There has been a run of acquisitions in the telecommunications sector, headlined by AT&T’s acquisition of Time Warner and CenturyLink’s deal to acquire Level 3. Here is another to add to the list: Windstream and EarthLink are merging in a $673 million deal.
EarthLink shareholders will receive 0.818 shares of Windstream common stock. Within three years of the deal, the companies claim that they will save $125 million annually via operating and capital synergies.
The two wired ISPs, if the deal closes, will have 145,000 route miles of fiber in the United States.
BT Commercializes Gigabit Service
BT is pushing 1 Gigabit per second (Gbps) service beyond the trial phase.
The English carrier is offering service at that speed on its Openreach fiber-to-the-premises (FTTP) network. So far, the service is available to only 327,000 homes and businesses in the United Kingdom. It is set to double in size during the next year and reach 2 million premises by the end of 2020, according to CED.
Overall, BT is planning to use a variety of approaches to offer 12 million premises accelerated speeds by that date. Two new products are expected next month, including a service that offers 500 Megabits per second (Mbps) downstream and 220 Mbps upstream speeds.
Schools Making Online Progress
The number of public school districts with speedy broadband connections has risen from 19 percent to 68 percent since 2013, according to a report from the Consortium for School Networking.
The report also says that only 6 percent of high schools nationwide lack Wi-Fi. The next step, however, may be tough: The schools report that they need more modern connections, though 60 percent say that cost is a problem.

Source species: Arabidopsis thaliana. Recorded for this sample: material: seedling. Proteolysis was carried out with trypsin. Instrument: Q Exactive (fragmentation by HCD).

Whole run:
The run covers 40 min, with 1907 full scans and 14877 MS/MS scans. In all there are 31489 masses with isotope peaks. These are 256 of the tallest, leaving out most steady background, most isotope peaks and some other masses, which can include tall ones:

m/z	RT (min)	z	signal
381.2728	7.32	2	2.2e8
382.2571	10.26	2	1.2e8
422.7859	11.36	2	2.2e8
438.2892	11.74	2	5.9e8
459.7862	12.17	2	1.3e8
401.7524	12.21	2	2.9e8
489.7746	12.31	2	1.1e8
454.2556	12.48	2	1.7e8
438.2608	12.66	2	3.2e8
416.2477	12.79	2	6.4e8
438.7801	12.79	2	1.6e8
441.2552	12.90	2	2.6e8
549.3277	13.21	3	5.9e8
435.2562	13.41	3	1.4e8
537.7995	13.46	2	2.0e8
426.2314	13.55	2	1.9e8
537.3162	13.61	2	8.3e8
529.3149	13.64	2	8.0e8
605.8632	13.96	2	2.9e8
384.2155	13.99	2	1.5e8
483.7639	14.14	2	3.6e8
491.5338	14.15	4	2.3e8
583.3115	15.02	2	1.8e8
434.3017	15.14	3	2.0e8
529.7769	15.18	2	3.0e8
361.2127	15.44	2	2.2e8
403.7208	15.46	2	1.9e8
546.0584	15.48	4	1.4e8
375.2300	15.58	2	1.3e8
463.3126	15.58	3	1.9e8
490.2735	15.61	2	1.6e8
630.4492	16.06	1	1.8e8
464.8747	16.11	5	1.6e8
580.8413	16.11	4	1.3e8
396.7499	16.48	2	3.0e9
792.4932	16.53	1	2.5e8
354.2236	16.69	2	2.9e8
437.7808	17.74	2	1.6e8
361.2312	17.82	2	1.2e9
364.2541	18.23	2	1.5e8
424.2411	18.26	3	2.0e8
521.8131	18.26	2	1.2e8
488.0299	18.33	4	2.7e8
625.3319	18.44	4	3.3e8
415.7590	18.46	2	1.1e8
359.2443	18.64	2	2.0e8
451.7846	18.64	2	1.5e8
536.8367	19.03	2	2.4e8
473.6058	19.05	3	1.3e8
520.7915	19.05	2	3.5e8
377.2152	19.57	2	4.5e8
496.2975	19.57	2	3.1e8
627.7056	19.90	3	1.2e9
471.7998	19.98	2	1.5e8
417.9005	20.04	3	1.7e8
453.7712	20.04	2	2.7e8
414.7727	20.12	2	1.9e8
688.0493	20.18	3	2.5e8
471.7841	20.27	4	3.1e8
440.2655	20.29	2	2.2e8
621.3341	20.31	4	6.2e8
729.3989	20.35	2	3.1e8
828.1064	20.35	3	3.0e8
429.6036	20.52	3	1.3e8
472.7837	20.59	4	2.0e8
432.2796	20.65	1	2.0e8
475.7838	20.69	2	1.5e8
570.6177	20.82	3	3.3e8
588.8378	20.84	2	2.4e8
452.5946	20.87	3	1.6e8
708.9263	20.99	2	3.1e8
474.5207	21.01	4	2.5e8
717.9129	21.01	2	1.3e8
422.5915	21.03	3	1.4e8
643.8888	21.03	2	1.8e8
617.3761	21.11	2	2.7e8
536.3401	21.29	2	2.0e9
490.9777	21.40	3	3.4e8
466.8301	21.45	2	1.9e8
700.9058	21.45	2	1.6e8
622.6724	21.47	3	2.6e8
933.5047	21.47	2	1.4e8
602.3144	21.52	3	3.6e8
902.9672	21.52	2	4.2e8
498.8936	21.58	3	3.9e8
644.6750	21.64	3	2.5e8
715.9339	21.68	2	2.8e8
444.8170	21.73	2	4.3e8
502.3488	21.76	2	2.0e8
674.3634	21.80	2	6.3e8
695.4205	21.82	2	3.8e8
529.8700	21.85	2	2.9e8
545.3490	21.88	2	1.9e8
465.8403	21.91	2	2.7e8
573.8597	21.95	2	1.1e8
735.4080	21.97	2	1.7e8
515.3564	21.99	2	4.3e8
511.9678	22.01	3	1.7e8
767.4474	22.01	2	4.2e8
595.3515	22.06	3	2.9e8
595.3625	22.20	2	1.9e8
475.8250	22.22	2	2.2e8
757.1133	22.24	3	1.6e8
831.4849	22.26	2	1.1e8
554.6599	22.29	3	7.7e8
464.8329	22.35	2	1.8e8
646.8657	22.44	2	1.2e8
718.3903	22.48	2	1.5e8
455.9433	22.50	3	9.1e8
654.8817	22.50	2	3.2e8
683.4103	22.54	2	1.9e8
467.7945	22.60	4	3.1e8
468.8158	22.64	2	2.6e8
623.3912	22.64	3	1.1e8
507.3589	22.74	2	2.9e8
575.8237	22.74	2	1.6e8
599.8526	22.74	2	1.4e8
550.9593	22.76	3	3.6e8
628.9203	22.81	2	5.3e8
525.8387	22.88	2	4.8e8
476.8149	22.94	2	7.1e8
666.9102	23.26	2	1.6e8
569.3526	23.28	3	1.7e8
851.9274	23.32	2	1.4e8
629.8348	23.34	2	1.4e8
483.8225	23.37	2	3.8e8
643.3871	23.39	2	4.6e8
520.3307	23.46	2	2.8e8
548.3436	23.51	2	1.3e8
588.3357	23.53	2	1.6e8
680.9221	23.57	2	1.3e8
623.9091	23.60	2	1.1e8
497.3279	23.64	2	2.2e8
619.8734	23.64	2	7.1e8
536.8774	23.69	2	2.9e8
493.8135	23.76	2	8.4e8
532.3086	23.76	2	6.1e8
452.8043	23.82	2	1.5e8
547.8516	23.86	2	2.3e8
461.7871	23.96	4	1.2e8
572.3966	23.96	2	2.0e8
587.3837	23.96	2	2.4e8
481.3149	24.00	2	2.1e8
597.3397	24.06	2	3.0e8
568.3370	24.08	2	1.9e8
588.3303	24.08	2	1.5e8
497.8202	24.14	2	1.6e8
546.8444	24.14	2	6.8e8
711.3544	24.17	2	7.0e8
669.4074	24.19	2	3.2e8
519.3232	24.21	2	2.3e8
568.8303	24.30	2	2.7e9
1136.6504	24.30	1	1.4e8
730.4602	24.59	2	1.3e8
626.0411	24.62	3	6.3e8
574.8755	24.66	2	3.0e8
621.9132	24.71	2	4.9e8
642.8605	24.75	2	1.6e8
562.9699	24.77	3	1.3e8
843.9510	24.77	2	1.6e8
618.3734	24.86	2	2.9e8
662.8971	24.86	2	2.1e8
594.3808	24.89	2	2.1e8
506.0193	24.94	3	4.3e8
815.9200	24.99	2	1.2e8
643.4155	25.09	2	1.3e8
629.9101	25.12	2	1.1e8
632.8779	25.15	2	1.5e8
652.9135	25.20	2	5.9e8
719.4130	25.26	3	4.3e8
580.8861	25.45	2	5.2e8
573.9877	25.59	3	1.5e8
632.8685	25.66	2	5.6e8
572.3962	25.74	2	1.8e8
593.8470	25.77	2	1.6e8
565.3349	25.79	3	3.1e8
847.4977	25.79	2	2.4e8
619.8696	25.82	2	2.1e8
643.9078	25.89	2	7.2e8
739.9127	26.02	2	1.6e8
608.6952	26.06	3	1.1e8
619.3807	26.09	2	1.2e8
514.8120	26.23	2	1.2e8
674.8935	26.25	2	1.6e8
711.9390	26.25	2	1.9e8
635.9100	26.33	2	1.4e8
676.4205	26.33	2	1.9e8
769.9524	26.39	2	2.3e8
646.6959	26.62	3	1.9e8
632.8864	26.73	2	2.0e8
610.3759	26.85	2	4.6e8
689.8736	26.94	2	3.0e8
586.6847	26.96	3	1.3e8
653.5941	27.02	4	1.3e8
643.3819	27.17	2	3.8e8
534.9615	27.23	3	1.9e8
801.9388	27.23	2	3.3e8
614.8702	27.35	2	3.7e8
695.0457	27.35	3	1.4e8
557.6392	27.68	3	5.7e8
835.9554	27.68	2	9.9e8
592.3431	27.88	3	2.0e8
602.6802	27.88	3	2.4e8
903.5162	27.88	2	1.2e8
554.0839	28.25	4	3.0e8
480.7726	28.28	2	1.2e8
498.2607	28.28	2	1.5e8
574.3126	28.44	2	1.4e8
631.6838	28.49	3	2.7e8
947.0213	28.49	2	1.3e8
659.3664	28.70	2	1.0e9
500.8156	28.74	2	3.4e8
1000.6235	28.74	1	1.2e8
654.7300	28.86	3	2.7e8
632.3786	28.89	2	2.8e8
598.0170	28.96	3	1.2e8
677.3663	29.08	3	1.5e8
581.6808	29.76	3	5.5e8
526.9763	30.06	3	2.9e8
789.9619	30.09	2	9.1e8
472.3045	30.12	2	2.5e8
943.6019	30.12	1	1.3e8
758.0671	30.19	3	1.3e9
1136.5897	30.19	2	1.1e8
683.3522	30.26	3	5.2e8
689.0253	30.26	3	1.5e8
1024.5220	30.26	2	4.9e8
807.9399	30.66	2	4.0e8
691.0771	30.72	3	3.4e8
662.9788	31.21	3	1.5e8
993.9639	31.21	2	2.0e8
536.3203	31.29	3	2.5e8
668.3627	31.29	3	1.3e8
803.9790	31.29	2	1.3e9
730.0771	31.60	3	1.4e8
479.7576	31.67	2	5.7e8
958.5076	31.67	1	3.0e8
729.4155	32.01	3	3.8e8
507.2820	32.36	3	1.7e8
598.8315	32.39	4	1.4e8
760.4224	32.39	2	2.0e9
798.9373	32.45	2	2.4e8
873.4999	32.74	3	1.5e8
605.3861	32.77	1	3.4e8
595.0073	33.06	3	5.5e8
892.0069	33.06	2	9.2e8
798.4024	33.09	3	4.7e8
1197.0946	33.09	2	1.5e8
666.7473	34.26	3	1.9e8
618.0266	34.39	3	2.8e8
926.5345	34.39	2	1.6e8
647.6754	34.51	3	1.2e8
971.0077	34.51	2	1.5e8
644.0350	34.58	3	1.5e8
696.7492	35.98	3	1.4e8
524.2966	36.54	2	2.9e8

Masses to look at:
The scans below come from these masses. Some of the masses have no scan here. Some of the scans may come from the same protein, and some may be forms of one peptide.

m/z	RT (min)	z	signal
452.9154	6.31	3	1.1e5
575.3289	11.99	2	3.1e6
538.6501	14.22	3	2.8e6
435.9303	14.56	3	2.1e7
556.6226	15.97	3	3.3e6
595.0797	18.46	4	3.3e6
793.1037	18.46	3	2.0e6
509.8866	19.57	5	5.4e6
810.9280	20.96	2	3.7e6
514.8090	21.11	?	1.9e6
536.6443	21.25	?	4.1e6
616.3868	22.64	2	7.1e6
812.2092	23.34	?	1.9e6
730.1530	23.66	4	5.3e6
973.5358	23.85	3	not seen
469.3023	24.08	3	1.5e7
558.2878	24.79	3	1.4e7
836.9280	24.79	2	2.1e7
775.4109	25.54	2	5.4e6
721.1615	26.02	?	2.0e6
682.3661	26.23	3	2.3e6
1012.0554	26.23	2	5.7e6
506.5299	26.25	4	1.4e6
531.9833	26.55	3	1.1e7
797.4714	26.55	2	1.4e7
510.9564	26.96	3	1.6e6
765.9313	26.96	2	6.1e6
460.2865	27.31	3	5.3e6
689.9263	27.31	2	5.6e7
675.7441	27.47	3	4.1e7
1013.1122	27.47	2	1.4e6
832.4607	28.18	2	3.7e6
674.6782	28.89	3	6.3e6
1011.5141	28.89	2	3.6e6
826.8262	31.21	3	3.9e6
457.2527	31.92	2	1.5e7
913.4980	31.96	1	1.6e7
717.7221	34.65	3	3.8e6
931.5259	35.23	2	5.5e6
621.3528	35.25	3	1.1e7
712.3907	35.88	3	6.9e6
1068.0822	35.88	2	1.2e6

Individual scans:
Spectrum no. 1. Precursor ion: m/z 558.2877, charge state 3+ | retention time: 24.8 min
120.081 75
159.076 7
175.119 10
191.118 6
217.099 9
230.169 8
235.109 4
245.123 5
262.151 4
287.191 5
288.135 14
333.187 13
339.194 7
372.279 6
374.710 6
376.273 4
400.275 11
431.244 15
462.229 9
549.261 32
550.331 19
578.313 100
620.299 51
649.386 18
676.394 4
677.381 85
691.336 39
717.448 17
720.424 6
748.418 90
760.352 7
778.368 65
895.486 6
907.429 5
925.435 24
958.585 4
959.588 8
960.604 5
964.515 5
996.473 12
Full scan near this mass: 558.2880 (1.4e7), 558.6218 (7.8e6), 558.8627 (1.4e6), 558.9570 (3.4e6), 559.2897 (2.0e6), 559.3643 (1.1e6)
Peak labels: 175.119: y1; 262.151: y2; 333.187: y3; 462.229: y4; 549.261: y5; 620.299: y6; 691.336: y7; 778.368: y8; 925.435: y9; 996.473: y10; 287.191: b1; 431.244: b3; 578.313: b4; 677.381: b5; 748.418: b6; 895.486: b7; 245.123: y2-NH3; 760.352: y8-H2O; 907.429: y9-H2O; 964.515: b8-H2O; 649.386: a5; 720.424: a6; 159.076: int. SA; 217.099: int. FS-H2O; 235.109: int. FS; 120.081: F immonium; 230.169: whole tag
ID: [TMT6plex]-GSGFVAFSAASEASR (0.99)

AT&T/Time Warner Deal No Sure Thing
Since AT&T announced that it will acquire Time Warner for $85.4 billion, a few things have happened. One thing is that the U.S. Department of Justice is suing DirecTV, which is owned by AT&T, for collusion in how it handles carriage negotiations for Dodgers games in Los Angeles. The other is that the next president has been elected.
Analysts MoffettNathanson LLC interviewed 20 regulatory experts and found that the consensus of the experts, most of which were interviewed before the lawsuit involving DirecTV was filed, is that the closing of the deal is anything but certain. Among the uncertainties, according to the report at Light Reading, is whether the Federal Communications Commission would review the deal. The story says that technical changes can be made to avoid FCC review, but that this could be a strategic mistake.
More Colorado Communities Open to Local Telecom Platforms
Voters in Colorado are opting to enable their communities to create their own telecommunications services platform. Community Broadband News reports that 26 communities – seven counties and 19 municipalities – voted to do so in referendums.
The referendums are necessary due to SB 152, a 2005 state law that requires that the step be taken before local governments can work with the private sector on telecommunications. The 26 communities that did so in the recent vote bring the total to 29 out of Colorado’s 64 counties and 66 of the state’s municipalities.
Carl Weinschenk covers telecom for IT Business Edge. He writes about wireless technology, disaster recovery/business continuity, cellular services, the Internet of Things, machine-to-machine communications and other emerging technologies and platforms. He also covers net neutrality and related regulatory issues. Weinschenk has written about the phone companies, cable operators and related companies for decades and is senior editor of Broadband Technology Report. He can be reached at firstname.lastname@example.org and via twitter at @DailyMusicBrk.